Palestinians chart uncertain future after burying Arafat; promise to hold elections within 60 days
Saturday, November 13th 2004, 10:27 am
News On 6
RAMALLAH, West Bank (AP) _ Palestinian officials began work Saturday on charting a future without Yasser Arafat, promising to hold elections by Jan. 9 to replace their deceased leader and expressing hope for new peace moves in the region.
In a decision that could signal the start of a spirited campaign, jailed Palestinian uprising leader Marwan Barghouti will run for the presidency of the Palestinian Authority in the elections, a person close to Barghouti said Saturday. Many analysts believe Barghouti would have the best chance of unifying disparate Palestinian factions, reining in violence and possibly restarting peace efforts with Israel.
However, Barghouti currently is serving multiple life terms in an Israeli prison after being convicted of involvement in attacks that killed four Israelis and a Greek monk.
Arafat's death Thursday raised speculation Israel might release Barghouti in a goodwill gesture, but Israeli Foreign Minister Silvan Shalom ruled that out.
``He will remain in prison for the rest of his life, because he's a murderer, because he's responsible for the killing of so many'' innocent people, Shalom said Thursday.
Arafat was buried Friday in the compound where he spent his last years as a virtual prisoner. He was seen off in a chaotic outpouring of grief as the man who embodied the Palestinian people's dream of statehood.
On Saturday, Palestinian Prime Minister Ahmed Qureia prayed at Arafat's marble and stone tomb with former Prime Minister Mahmoud Abbas, the newly elected head of the PLO. The two men, who appear to be working out a split leadership arrangement, walked away from the tomb arm in arm.
Hours after the Palestinian leader was laid to rest, President Bush said he saw ``a great chance'' to create an independent Palestinian state. British Prime Minister Tony Blair joined Bush in pledging to mobilize global support for Middle East peace efforts.
French Foreign Minister Michel Barnier told Europe-1 radio Saturday that an independent Palestinian state should be created as soon as possible, even with ``temporary'' borders, and he called on the United States and Europe to work urgently toward brokering Middle East peace.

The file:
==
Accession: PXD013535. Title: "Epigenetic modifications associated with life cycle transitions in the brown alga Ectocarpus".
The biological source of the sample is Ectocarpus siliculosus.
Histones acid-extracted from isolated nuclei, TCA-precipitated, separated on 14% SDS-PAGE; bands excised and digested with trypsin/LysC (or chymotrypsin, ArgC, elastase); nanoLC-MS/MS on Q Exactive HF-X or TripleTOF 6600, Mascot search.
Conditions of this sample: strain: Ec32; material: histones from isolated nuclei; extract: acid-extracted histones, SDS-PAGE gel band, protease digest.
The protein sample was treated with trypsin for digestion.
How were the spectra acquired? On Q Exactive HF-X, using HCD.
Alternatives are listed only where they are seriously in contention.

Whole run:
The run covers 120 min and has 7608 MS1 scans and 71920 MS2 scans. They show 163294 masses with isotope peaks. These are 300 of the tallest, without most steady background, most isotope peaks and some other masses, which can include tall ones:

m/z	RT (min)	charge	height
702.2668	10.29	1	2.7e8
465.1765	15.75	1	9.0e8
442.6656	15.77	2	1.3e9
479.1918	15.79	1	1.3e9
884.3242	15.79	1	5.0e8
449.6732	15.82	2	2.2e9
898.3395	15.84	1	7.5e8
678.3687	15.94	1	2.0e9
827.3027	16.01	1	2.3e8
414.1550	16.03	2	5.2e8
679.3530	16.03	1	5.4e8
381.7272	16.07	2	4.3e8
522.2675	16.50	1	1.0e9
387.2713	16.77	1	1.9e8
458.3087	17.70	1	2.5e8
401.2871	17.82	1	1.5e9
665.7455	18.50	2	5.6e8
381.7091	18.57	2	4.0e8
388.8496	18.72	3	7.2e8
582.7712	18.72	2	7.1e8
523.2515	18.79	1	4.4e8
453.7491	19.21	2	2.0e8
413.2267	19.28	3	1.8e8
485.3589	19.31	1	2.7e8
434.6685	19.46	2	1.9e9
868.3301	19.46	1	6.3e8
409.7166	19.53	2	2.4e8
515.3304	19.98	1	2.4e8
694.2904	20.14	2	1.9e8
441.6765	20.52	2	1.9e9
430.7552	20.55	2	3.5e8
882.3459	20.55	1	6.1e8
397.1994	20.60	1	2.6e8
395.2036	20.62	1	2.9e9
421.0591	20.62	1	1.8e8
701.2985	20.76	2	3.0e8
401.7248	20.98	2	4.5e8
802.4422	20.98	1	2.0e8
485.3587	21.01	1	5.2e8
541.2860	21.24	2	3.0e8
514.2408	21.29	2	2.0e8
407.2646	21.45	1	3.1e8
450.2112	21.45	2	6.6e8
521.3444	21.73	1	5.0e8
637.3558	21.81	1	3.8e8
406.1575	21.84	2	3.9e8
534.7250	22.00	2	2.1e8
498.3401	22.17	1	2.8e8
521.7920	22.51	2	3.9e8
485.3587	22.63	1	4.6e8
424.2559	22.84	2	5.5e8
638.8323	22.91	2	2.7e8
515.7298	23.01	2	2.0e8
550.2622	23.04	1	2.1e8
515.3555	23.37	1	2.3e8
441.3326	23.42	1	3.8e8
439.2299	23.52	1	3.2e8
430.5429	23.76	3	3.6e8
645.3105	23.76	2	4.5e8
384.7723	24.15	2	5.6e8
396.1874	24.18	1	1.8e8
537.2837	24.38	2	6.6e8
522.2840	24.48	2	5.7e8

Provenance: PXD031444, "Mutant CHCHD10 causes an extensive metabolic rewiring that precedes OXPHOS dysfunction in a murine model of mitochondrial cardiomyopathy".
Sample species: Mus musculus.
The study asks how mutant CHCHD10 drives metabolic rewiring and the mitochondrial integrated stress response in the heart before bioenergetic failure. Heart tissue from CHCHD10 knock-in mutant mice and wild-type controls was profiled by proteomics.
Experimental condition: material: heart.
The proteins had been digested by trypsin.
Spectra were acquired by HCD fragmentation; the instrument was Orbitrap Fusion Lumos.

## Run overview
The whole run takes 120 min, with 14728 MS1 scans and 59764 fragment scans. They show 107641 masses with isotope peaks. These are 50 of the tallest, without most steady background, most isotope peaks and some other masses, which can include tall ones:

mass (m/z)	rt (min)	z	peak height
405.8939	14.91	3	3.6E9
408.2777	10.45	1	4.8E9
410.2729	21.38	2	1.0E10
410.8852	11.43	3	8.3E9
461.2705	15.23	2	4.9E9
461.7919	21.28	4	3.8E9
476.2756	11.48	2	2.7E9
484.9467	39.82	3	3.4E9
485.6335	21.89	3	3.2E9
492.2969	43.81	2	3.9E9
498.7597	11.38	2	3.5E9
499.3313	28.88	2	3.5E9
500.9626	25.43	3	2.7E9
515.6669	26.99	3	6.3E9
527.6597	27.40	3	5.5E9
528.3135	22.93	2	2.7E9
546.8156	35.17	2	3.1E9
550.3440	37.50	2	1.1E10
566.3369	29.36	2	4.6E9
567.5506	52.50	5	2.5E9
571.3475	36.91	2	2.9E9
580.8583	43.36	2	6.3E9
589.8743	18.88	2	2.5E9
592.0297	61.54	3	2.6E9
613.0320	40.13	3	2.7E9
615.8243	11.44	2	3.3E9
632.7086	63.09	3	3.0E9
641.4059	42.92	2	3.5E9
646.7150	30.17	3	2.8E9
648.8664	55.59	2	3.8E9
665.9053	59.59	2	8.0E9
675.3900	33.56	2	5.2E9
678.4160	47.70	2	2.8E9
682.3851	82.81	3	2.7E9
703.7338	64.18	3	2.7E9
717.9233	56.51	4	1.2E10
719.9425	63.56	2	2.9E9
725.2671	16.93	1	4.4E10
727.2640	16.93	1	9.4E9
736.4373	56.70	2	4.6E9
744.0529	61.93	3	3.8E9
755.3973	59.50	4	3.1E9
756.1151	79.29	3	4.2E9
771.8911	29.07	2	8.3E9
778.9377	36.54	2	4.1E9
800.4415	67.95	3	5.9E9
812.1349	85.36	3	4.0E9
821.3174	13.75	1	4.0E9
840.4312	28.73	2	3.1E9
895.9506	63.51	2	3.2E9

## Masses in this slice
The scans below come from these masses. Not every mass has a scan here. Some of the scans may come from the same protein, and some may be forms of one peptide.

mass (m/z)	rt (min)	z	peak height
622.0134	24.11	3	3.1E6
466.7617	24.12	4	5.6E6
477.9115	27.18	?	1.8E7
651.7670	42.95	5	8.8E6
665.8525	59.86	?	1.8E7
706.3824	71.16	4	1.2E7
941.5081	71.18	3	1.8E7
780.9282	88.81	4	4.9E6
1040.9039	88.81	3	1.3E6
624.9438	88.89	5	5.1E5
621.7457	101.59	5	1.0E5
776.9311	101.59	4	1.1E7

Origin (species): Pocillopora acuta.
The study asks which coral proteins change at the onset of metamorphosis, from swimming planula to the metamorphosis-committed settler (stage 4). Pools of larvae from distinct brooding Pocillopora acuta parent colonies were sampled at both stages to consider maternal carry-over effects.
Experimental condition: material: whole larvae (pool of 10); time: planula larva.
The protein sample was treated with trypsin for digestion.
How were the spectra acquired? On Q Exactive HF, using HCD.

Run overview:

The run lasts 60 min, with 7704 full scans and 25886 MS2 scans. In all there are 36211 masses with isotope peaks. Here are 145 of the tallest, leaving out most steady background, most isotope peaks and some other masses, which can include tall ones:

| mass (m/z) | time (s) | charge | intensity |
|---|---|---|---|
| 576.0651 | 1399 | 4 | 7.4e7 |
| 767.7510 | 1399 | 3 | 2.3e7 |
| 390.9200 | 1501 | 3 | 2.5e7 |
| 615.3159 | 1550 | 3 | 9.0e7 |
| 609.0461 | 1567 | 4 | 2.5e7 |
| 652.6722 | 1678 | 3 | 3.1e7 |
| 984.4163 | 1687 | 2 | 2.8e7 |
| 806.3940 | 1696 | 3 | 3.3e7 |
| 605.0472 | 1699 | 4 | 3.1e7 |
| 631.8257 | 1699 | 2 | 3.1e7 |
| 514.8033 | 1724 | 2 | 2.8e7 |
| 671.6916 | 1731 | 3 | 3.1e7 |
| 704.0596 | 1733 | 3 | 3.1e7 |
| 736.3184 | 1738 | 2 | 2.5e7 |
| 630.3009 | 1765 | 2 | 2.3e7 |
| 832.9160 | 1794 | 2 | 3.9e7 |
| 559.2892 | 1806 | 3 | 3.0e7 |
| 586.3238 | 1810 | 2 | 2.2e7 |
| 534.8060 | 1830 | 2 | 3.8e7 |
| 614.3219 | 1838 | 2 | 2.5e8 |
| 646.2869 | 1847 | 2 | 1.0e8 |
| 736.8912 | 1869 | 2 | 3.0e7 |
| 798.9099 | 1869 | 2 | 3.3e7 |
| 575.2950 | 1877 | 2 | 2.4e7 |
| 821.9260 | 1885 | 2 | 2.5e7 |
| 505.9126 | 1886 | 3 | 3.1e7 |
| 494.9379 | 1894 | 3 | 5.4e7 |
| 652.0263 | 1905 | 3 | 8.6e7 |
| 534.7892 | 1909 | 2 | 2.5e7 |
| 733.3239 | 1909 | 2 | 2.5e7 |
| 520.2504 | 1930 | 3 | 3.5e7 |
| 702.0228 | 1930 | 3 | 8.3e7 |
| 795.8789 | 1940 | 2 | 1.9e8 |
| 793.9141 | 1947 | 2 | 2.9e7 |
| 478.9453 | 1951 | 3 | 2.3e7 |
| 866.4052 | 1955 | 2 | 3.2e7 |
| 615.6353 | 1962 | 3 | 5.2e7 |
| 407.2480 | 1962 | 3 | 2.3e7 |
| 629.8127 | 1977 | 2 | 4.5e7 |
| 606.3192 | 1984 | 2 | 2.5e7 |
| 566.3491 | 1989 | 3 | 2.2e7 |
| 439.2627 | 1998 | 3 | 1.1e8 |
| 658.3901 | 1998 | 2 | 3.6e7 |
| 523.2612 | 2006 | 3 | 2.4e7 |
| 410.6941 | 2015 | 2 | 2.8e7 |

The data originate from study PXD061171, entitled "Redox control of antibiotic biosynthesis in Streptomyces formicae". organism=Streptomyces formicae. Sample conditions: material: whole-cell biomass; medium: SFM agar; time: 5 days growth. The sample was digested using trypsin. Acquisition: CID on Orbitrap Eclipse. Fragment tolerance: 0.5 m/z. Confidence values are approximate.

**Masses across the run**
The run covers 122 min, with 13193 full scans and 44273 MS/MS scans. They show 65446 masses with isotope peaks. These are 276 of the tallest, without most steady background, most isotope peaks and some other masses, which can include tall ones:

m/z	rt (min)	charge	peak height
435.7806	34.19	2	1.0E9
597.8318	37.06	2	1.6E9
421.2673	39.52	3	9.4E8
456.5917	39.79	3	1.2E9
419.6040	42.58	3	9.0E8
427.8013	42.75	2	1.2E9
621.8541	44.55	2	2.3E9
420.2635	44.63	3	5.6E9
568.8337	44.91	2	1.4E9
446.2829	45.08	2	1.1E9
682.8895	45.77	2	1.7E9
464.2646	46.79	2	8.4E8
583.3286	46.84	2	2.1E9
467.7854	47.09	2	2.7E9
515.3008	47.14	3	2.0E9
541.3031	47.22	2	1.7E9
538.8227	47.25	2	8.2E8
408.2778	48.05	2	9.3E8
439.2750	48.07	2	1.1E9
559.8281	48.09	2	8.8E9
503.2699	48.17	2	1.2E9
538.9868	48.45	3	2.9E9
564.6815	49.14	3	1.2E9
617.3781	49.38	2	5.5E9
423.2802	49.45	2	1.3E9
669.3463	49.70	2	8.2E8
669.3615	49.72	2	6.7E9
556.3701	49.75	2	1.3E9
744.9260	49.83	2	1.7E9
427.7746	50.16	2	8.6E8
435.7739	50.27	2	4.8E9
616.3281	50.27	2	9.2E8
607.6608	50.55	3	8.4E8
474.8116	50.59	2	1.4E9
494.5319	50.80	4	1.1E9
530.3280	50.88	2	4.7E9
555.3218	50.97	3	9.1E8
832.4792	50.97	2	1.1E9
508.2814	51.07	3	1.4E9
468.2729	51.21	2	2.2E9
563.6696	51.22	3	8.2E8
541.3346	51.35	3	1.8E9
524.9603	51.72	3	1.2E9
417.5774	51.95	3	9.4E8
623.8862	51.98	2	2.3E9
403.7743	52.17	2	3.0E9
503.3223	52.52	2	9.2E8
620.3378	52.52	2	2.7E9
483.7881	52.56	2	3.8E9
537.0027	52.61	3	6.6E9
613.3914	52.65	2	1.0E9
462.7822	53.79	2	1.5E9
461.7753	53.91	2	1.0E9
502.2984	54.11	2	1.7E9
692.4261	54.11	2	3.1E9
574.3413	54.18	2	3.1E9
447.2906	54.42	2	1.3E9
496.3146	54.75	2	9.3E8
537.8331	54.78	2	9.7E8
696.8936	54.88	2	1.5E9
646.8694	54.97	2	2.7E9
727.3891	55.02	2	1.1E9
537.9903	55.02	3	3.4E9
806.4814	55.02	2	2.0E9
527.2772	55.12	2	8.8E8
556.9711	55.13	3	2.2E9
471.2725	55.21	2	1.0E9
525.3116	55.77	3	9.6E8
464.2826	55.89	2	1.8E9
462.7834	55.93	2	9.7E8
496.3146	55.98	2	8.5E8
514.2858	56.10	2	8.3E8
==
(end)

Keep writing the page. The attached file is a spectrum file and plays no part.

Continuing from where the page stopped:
Qureia said the parties must follow through.
``I'm saying to the American administration, to President Bush, to the Israelis and to the whole world, 'Now is the period where we should be more serious,''' he said. ``If we are determined to do it, we can do it in a very short time.''
A senior Palestinian aide, Yasser Abed Rabbo, said Saturday that Palestinian leaders were committed to holding a vote to replace Arafat within two months, as required by Palestinian law. Some officials had toyed with allowing parliament to choose a leader.
Bush said he hoped Arafat's successor would embrace the notion of a democratic state.
``I'd like to see it done in four years,'' Bush said, referring to the length of his second term. ``I think it is possible.''
Palestinian Cabinet Minister Saeb Erekat appealed to Bush to ``make sure we have free and fair presidential elections in 60 days.''
``If elections are obstructed by Israeli occupation, this will be the path of more chaos,'' he said. ``We have a historic moment, Mr. President. Seize it.''
Palestinian Foreign Minister Nabil Shaath welcomed Bush's ``willingness to invest more time and more authority and more influence in getting this peace process back.'' He told reporters: ``I don't think we need three or four years.''
Shaath confirmed that Secretary of State Colin Powell will visit the region to meet with Palestinian leaders. He did not say when.
Palestinian leaders promised to honor the democratic process as they tried to fill the void left by the death of the man who directed their cause for four decades.
The election campaign likely will pit the young guard of the Palestinian activists, represented by Barghouti, against the older politicians, who likely will support Abbas, the interim leader.
Barghouti, a former West Bank leader of Arafat's Fatah movement, is popular among Palestinians, including Fatah's rank-and-file.
He once had close ties to Israeli peace activists, but after the outbreak of Israeli-Palestinian fighting four years ago, he said force _ including shooting attacks on Israelis _ was justified to end Israel's occupation of the West Bank and Gaza Strip.
Palestinian leaders signaled their determination to ensure a smooth transition by quickly electing Abbas to head the Palestine Liberation Organization, the most powerful of Arafat's three posts.
Rauhi Fattouh, a virtual unknown, was sworn in as temporary president of the Palestinian Authority, the self-ruling power in the West Bank and Gaza Strip. He will serve as president until elections are held.
Fattouh ordered an immediate start to election preparations, the chairman of Palestinian election committee, Rami Al-Hamdalla, told the Palestinian news service on Friday.
Arafat's frenzied burial took place at his headquarters in the West Bank city of Ramallah, where Israel kept him under siege for nearly three years. Police firing guns in the air failed to restore order as thousands of mourners rushed toward the coffin.
It contrasted sharply with the military funeral held earlier in Cairo, Egypt, where the only outburst of emotion was the quiet weeping of Arafat's 9-year-old daughter, Zahwa, who stood beside her mother, Suha.
Where that service gave foreign dignitaries an opportunity to bid a formal farewell to the 75-year-old Palestinian leader, his burial in Ramallah allowed the Palestinian masses to pay their last respects.
``Everyone wanted to carry the coffin, to touch it, to say goodbye to the president,'' said Ahmed Tirawi, 22, a West Bank villager.